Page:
We all lie a little bit—but the operative phase there is “little bit”. Most of us don’t lie that much. A tiny minority, however, lie constantly, and they’re responsible for most of the lying in the world.
A study published in the Journal of Language and Social Psychology surveyed over 3,000 people in the UK to find a tiny minority of extremely prolific liars. People surveyed (fifty-one per cent female, average age of forty-four) were asked how many and how often they told small lies, the same for big lies, and a few general questions about their attitude towards lying. 9.7% of those surveyed ended up being classified prolific liars, with an average of 6.32 small lies and 2.86 big lies per day. Comparatively, the rest of the people surveyed averaged only 1.16 small lies and 0.15 big lies daily (so, one big lie a week). If we do that math, prolific liars are telling about nineteen big lies per big lie told by others (which, by the way, is a really effective way to lie).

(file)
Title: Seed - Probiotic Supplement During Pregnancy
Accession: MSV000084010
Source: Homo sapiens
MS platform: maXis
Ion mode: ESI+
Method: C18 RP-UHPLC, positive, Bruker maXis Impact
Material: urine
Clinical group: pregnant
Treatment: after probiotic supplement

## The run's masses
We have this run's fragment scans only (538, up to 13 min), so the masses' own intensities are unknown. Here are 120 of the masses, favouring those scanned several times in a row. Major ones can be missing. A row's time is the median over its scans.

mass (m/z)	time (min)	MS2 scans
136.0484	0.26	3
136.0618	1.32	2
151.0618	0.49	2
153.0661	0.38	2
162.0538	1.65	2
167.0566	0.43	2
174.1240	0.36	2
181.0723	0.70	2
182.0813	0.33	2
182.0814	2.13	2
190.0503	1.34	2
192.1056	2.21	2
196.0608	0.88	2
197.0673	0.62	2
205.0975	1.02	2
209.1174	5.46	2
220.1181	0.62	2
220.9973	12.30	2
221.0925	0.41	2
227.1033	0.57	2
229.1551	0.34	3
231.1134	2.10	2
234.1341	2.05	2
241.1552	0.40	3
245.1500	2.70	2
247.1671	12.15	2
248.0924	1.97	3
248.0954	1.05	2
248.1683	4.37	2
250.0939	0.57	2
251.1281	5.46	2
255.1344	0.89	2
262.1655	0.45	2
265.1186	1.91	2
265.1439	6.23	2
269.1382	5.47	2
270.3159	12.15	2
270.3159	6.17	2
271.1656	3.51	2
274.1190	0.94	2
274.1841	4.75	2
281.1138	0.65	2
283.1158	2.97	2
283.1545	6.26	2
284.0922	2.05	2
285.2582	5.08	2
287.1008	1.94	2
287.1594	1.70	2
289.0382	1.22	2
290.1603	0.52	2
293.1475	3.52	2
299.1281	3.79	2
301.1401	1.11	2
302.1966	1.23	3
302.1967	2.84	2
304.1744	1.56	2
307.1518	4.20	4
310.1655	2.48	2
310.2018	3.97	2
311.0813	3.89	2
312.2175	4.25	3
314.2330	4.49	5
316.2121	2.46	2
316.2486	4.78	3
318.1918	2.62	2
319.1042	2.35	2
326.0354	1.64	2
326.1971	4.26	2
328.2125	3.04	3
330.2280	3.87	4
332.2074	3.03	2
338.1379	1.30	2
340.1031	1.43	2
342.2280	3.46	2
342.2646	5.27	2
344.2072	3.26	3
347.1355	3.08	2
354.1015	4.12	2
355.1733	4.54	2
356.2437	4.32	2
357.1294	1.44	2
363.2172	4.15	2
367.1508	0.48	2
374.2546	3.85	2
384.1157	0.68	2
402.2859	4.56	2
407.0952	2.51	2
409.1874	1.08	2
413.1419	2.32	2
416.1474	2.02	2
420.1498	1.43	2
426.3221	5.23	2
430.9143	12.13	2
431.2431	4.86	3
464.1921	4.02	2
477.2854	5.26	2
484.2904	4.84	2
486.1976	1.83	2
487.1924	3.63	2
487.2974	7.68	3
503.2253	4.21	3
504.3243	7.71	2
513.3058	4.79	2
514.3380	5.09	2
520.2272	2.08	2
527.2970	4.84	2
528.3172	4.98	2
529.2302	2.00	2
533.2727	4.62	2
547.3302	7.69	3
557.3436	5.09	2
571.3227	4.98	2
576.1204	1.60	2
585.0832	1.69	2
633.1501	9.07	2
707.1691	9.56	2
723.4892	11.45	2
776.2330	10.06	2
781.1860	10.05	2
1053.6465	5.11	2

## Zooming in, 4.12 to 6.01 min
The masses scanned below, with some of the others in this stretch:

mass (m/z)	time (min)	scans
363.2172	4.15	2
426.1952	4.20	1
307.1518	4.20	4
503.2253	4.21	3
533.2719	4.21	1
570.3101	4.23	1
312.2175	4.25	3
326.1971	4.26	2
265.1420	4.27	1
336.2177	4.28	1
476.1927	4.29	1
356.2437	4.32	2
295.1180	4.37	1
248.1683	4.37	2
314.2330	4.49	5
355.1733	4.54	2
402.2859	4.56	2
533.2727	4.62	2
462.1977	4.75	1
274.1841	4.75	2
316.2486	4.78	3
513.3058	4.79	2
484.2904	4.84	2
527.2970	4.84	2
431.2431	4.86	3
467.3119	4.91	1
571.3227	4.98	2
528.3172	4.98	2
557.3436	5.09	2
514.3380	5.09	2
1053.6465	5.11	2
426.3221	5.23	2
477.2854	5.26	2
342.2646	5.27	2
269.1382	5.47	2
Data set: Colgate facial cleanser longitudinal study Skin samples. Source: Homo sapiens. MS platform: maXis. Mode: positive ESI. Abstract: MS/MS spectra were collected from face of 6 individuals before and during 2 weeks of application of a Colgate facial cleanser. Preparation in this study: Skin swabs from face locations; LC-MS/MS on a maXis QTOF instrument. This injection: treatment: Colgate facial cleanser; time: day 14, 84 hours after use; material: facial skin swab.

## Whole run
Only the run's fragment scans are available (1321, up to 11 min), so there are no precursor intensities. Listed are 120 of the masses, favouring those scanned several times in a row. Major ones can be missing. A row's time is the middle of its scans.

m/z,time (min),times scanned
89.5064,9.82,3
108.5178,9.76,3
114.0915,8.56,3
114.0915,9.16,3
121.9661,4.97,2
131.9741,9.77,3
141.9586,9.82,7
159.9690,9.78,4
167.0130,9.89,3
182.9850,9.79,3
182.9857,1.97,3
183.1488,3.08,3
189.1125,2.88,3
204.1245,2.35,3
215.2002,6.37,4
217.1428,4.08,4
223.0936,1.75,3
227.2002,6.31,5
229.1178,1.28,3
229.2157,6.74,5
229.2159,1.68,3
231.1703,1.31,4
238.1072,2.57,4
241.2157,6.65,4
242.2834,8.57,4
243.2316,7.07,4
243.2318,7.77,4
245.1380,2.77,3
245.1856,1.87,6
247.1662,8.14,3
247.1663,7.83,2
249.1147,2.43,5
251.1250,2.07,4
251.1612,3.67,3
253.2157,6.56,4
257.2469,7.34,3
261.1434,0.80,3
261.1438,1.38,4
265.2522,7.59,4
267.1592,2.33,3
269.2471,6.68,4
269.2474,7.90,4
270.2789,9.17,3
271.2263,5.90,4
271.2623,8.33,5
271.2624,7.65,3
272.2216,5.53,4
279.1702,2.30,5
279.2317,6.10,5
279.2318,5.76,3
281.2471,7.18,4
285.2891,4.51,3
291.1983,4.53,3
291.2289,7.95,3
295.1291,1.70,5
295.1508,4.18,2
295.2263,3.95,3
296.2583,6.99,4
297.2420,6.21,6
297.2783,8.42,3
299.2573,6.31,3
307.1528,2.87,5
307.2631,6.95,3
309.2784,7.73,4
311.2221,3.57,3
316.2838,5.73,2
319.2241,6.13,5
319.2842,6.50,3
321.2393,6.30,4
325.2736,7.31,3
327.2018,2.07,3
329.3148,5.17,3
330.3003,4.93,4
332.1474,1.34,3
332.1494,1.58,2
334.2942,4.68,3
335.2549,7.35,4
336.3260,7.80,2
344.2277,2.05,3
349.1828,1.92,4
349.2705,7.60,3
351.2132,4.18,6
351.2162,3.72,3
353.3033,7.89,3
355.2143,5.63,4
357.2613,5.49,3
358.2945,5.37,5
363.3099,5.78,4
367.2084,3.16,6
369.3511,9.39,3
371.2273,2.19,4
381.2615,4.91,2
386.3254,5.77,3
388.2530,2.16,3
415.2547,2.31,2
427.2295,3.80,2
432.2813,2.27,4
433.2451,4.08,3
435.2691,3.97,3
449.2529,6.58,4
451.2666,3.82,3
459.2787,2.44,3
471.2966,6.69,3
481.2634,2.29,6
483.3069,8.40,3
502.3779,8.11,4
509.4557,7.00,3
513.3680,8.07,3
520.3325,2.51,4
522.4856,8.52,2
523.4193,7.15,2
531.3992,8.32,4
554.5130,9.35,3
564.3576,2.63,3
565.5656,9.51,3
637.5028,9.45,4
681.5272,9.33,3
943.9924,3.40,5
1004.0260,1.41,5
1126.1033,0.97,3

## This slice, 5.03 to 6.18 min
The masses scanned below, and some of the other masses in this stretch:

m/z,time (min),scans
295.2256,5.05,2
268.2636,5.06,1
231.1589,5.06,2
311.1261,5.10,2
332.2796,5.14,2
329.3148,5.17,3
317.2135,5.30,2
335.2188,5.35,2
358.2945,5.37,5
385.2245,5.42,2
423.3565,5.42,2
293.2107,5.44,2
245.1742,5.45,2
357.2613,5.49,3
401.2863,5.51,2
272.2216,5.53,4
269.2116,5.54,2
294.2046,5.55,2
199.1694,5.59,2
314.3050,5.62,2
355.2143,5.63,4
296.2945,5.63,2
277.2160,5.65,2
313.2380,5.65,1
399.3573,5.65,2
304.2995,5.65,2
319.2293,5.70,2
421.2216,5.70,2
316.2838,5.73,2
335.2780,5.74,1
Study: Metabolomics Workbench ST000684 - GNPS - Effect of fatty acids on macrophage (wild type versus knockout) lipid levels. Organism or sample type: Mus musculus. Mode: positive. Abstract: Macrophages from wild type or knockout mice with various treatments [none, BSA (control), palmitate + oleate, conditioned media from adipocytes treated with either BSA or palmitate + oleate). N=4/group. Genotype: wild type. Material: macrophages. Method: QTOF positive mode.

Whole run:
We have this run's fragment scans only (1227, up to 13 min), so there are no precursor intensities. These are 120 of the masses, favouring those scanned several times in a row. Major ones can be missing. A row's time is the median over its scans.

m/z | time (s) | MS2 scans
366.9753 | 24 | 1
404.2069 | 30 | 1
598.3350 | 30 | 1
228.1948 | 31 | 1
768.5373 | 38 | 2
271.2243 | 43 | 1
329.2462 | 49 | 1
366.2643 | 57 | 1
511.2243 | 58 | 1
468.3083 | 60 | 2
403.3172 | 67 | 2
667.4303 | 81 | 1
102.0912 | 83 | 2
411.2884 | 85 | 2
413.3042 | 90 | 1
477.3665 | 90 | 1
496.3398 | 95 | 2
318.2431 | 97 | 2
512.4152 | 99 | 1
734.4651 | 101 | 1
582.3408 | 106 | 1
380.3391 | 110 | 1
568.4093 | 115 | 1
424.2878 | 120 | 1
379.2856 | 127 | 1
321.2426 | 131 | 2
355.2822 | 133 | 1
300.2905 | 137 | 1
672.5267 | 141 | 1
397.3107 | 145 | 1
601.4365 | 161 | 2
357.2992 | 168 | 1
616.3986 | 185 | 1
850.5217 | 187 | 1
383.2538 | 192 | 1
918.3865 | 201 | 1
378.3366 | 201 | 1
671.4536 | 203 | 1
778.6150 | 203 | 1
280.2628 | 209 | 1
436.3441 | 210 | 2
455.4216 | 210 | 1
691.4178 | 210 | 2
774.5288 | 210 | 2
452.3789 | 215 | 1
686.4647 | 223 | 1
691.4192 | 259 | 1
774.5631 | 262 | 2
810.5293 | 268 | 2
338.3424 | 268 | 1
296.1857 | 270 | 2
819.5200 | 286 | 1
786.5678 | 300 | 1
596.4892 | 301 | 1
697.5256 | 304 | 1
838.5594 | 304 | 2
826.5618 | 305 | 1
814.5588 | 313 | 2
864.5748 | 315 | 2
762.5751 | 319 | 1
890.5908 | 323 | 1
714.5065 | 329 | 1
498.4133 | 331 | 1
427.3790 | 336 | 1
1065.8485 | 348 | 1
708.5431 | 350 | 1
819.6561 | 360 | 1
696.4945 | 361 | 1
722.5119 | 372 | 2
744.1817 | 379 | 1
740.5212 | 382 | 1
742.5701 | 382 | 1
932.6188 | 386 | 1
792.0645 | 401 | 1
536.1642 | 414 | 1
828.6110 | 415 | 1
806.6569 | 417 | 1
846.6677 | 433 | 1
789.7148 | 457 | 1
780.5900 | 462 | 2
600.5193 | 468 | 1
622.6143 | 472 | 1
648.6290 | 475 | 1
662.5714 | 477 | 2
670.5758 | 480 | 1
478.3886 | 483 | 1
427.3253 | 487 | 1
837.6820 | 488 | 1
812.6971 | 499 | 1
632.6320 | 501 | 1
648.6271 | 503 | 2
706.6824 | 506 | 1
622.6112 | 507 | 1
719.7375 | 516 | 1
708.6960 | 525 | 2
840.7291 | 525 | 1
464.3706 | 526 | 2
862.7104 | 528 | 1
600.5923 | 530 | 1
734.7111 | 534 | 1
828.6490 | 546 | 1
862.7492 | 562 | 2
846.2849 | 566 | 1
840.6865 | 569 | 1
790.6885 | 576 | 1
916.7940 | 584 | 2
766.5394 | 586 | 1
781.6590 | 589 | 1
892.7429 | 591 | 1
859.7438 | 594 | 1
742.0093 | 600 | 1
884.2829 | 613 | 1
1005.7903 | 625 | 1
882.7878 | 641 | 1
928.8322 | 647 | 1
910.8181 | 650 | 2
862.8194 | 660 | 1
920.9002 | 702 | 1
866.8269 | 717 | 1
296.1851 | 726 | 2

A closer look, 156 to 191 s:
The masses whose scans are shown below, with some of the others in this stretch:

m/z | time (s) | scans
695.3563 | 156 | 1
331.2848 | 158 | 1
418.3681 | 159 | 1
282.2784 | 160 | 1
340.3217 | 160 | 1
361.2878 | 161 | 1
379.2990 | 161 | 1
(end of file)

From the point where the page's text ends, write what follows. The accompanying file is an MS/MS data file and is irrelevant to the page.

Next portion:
Other fun facts: prolific liars are slightly more likely to be younger, male, and working in senior positions. Also, they don’t see lying as something one grows out of; they also tend to assume that everyone else is lying. They’re also more likely to lie to their spouse and children, compared to the non-prolific liars, who are most likely to lie to their mothers.
Of course, the main problem here is relying on liars to be honest with a survey. On the one hand, what might one gain by lying to a survey? On the other hand, some people just seem to enjoy lying. If you’re one of these people, you’ll be happy to know that you can do better. And if you’re not, you’ll be happy to know that there are ways of spotting liars.